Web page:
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Uber labelled “literally malware” following data collection reveal

Taxi app Uber has been called “literally malware” by users as they discovered at what lengths the app will go to in order to collect private information.

A group of users on Hacker News reverse-engineered the app while Uber’s website went down for routine maintenance. They discovered a piece of code embedded in the taxi app that sends far more information than necessary back to the company.

The data sent back includes email logs, app activity, device information, MMS data, SMS data, call history, WiFi connection, malware status, battery health, network data and SIM ID.

It was also discovered that the app checks if your device is rooted or jailbroken. On top that it scans for vulnerabilities to the infamous Heartbleed bug. Why Uber would need to know these details is anyone’s guess.

According to a blog post, the code that sends all this information home contains 1100 lines.

“Why is this here?” wrote the blog’s author. “What’s it sending? Why? Where? I don’t remember agreeing to allow Uber [access] to my phone calls and SMS messages.”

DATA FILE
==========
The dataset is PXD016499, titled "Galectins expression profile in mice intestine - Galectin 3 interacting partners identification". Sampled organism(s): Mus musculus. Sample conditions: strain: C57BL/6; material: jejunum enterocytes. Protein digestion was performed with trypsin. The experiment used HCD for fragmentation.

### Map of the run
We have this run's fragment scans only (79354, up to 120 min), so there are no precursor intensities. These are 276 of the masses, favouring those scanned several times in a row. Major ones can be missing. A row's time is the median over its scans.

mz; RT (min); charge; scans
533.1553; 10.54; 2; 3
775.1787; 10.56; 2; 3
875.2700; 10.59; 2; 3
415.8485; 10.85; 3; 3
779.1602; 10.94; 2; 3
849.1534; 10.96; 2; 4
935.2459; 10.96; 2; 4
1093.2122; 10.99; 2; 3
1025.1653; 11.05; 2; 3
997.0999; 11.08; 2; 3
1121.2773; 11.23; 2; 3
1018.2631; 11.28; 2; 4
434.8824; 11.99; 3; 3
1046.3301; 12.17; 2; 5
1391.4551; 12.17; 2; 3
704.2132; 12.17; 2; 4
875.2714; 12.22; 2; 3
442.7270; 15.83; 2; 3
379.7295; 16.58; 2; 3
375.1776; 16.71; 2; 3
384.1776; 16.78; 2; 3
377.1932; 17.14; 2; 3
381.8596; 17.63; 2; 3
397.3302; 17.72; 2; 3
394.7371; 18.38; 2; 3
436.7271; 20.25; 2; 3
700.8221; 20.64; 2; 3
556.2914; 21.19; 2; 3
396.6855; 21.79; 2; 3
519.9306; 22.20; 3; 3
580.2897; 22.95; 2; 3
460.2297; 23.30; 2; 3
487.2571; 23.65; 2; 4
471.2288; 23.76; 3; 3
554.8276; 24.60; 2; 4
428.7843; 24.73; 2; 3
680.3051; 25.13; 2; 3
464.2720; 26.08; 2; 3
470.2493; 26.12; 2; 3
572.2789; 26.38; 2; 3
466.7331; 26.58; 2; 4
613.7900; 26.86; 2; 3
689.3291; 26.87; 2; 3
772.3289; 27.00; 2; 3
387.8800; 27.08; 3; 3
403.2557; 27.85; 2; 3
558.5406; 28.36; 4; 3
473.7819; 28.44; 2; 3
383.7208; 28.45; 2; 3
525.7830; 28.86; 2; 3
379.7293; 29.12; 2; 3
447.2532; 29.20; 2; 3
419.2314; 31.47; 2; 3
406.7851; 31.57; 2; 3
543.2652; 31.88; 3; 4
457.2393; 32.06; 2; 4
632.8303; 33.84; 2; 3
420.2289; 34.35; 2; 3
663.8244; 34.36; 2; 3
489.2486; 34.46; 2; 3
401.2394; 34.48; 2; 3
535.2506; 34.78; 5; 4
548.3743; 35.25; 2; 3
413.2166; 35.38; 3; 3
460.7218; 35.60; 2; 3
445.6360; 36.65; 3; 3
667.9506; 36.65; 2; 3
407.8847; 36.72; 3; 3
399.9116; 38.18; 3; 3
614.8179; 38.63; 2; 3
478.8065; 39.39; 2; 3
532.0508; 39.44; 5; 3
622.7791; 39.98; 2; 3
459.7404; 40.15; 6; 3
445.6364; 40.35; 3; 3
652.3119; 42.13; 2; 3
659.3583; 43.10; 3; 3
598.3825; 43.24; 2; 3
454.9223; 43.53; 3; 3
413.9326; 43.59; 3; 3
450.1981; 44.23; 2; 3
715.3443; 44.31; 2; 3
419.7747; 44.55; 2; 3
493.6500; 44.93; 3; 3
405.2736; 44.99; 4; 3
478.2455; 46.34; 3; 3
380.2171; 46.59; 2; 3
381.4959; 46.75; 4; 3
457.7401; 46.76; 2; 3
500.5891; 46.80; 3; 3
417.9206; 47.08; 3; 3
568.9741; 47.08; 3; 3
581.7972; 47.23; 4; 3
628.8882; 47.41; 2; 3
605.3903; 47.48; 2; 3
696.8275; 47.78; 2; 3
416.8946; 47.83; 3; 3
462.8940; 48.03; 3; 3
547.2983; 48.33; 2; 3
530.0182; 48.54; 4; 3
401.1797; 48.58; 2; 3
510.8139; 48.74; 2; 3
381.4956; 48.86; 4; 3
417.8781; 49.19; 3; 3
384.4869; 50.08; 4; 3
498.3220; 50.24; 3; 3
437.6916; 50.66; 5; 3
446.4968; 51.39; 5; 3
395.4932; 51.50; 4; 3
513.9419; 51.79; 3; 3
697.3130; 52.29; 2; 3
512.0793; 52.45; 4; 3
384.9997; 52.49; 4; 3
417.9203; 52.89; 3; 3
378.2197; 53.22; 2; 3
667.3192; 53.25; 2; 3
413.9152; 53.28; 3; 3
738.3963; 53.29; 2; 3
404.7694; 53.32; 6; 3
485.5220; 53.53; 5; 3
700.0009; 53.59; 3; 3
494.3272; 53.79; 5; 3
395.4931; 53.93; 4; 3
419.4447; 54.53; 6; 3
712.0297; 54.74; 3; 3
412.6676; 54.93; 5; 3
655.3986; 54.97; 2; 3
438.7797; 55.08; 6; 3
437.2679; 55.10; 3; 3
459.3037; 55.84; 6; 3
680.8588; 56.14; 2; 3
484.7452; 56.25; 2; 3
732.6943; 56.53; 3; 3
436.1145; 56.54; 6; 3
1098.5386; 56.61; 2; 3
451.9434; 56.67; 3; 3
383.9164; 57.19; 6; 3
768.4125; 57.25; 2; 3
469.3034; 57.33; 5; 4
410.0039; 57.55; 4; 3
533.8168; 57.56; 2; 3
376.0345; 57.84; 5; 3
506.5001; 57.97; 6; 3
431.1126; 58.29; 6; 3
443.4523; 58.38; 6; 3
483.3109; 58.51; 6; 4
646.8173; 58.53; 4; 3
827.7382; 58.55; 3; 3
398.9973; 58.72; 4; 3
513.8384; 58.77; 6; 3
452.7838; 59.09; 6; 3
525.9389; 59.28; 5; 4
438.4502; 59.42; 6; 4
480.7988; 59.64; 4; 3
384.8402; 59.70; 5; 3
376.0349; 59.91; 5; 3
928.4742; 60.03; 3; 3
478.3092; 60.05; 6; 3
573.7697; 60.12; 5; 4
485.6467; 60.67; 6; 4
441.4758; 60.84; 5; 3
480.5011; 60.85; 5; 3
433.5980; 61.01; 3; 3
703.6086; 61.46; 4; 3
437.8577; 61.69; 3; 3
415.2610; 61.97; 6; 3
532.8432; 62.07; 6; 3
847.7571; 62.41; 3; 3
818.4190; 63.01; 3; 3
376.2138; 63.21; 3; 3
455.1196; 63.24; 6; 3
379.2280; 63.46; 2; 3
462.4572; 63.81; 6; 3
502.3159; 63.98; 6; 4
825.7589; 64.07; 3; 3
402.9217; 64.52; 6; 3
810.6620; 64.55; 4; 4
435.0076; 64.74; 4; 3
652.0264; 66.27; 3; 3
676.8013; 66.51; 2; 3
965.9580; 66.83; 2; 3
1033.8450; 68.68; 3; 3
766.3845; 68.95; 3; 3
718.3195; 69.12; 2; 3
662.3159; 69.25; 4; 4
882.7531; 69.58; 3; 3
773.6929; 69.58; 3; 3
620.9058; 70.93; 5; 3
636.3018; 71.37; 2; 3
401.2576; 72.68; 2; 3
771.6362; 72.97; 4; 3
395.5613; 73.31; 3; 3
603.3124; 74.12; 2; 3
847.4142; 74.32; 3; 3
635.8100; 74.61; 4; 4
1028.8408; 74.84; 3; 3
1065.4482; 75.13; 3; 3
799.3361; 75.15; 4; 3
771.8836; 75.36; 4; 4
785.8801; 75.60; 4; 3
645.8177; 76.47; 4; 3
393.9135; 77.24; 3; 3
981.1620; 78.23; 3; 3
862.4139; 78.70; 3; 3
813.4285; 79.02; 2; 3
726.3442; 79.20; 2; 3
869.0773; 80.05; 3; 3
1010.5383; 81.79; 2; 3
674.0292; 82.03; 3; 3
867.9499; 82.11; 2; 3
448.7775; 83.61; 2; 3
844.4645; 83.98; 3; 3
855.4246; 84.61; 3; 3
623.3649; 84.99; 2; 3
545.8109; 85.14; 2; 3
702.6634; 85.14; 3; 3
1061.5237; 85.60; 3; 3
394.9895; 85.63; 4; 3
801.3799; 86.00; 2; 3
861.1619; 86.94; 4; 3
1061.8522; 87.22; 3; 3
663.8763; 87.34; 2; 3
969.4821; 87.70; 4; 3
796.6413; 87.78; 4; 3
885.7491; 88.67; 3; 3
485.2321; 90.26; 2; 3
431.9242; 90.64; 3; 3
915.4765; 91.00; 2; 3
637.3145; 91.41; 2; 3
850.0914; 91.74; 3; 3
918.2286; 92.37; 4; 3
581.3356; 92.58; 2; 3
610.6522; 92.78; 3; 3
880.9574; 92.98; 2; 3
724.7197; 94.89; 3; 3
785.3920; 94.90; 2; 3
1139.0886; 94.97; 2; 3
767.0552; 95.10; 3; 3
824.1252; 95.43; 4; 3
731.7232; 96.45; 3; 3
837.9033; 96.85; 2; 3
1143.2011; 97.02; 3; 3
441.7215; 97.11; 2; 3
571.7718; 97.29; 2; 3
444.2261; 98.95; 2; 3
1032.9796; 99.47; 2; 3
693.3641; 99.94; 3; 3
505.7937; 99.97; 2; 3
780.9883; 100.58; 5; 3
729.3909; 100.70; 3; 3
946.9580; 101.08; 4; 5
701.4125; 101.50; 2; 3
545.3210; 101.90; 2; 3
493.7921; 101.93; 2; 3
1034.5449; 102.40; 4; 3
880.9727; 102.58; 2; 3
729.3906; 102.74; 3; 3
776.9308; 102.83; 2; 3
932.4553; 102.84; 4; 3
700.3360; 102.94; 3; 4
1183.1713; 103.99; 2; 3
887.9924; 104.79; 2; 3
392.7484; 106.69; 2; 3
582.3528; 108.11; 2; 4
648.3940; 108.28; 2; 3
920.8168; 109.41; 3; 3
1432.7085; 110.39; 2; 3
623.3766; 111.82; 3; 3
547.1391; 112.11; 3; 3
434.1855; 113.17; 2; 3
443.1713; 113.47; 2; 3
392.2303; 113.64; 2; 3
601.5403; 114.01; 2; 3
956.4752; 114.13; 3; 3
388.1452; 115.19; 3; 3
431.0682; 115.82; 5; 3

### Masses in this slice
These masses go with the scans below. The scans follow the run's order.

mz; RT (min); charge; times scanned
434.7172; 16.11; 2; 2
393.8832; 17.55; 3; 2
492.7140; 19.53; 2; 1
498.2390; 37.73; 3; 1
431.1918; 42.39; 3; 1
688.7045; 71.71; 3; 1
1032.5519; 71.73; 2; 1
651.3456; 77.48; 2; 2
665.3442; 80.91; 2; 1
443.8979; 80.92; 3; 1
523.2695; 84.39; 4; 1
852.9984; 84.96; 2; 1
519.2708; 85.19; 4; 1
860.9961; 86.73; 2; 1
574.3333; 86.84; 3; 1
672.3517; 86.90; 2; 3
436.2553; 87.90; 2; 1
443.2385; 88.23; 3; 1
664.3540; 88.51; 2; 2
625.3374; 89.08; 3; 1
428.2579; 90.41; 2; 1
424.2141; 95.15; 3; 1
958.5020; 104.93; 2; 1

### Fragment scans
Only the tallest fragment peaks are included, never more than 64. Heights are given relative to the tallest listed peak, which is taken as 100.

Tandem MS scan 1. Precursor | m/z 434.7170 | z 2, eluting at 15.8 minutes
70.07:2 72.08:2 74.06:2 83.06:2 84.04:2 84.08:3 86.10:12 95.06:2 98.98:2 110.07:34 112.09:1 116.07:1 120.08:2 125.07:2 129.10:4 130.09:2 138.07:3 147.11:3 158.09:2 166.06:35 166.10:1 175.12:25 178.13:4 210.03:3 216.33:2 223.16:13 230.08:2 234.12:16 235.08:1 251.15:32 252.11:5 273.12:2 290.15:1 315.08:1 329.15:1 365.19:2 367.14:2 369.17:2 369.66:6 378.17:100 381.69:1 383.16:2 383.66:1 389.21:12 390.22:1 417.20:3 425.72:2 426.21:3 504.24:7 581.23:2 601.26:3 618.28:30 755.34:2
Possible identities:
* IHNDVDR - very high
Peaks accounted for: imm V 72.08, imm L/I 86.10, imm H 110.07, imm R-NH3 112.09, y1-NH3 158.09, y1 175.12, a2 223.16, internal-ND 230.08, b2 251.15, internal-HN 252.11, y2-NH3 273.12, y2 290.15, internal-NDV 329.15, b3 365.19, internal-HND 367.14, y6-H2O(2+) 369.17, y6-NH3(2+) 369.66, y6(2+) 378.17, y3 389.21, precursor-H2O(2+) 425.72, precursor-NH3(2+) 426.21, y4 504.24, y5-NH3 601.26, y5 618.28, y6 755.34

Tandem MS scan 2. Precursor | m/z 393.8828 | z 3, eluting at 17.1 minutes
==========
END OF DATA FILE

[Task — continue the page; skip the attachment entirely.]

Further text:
According to the app itself, Uber needs access to your identity, contacts, location, phone, photos, camera and WiFi networks. There is no mention, however, of it needing to use SMS history. The app includes an FAQ for those worried about what it might be collecting.

In a statement to Cult of Mac, Uber sought to address some of these concerns:

“Access to permissions including WiFi networks and camera are included so that users can experience full functionality of the Uber app. This is not unique to Uber, and downloading the Uber app is of course optional.”

Uber is not the only taxi app that collects large chunks of information. Lyft, its closest competitor, needs almost exactly the same permissions, except where Uber requires Wi-Fi Lyft requires SMS data.

Currently there is no solid evidence that Uber (or any other taxi app) is actually collecting all the data it is supposedly sending back home. It is, however, a worrying spotlight on the fact that there are no strict regulations on what an app can’t grab from your phone once you’ve clicked that “agree” button.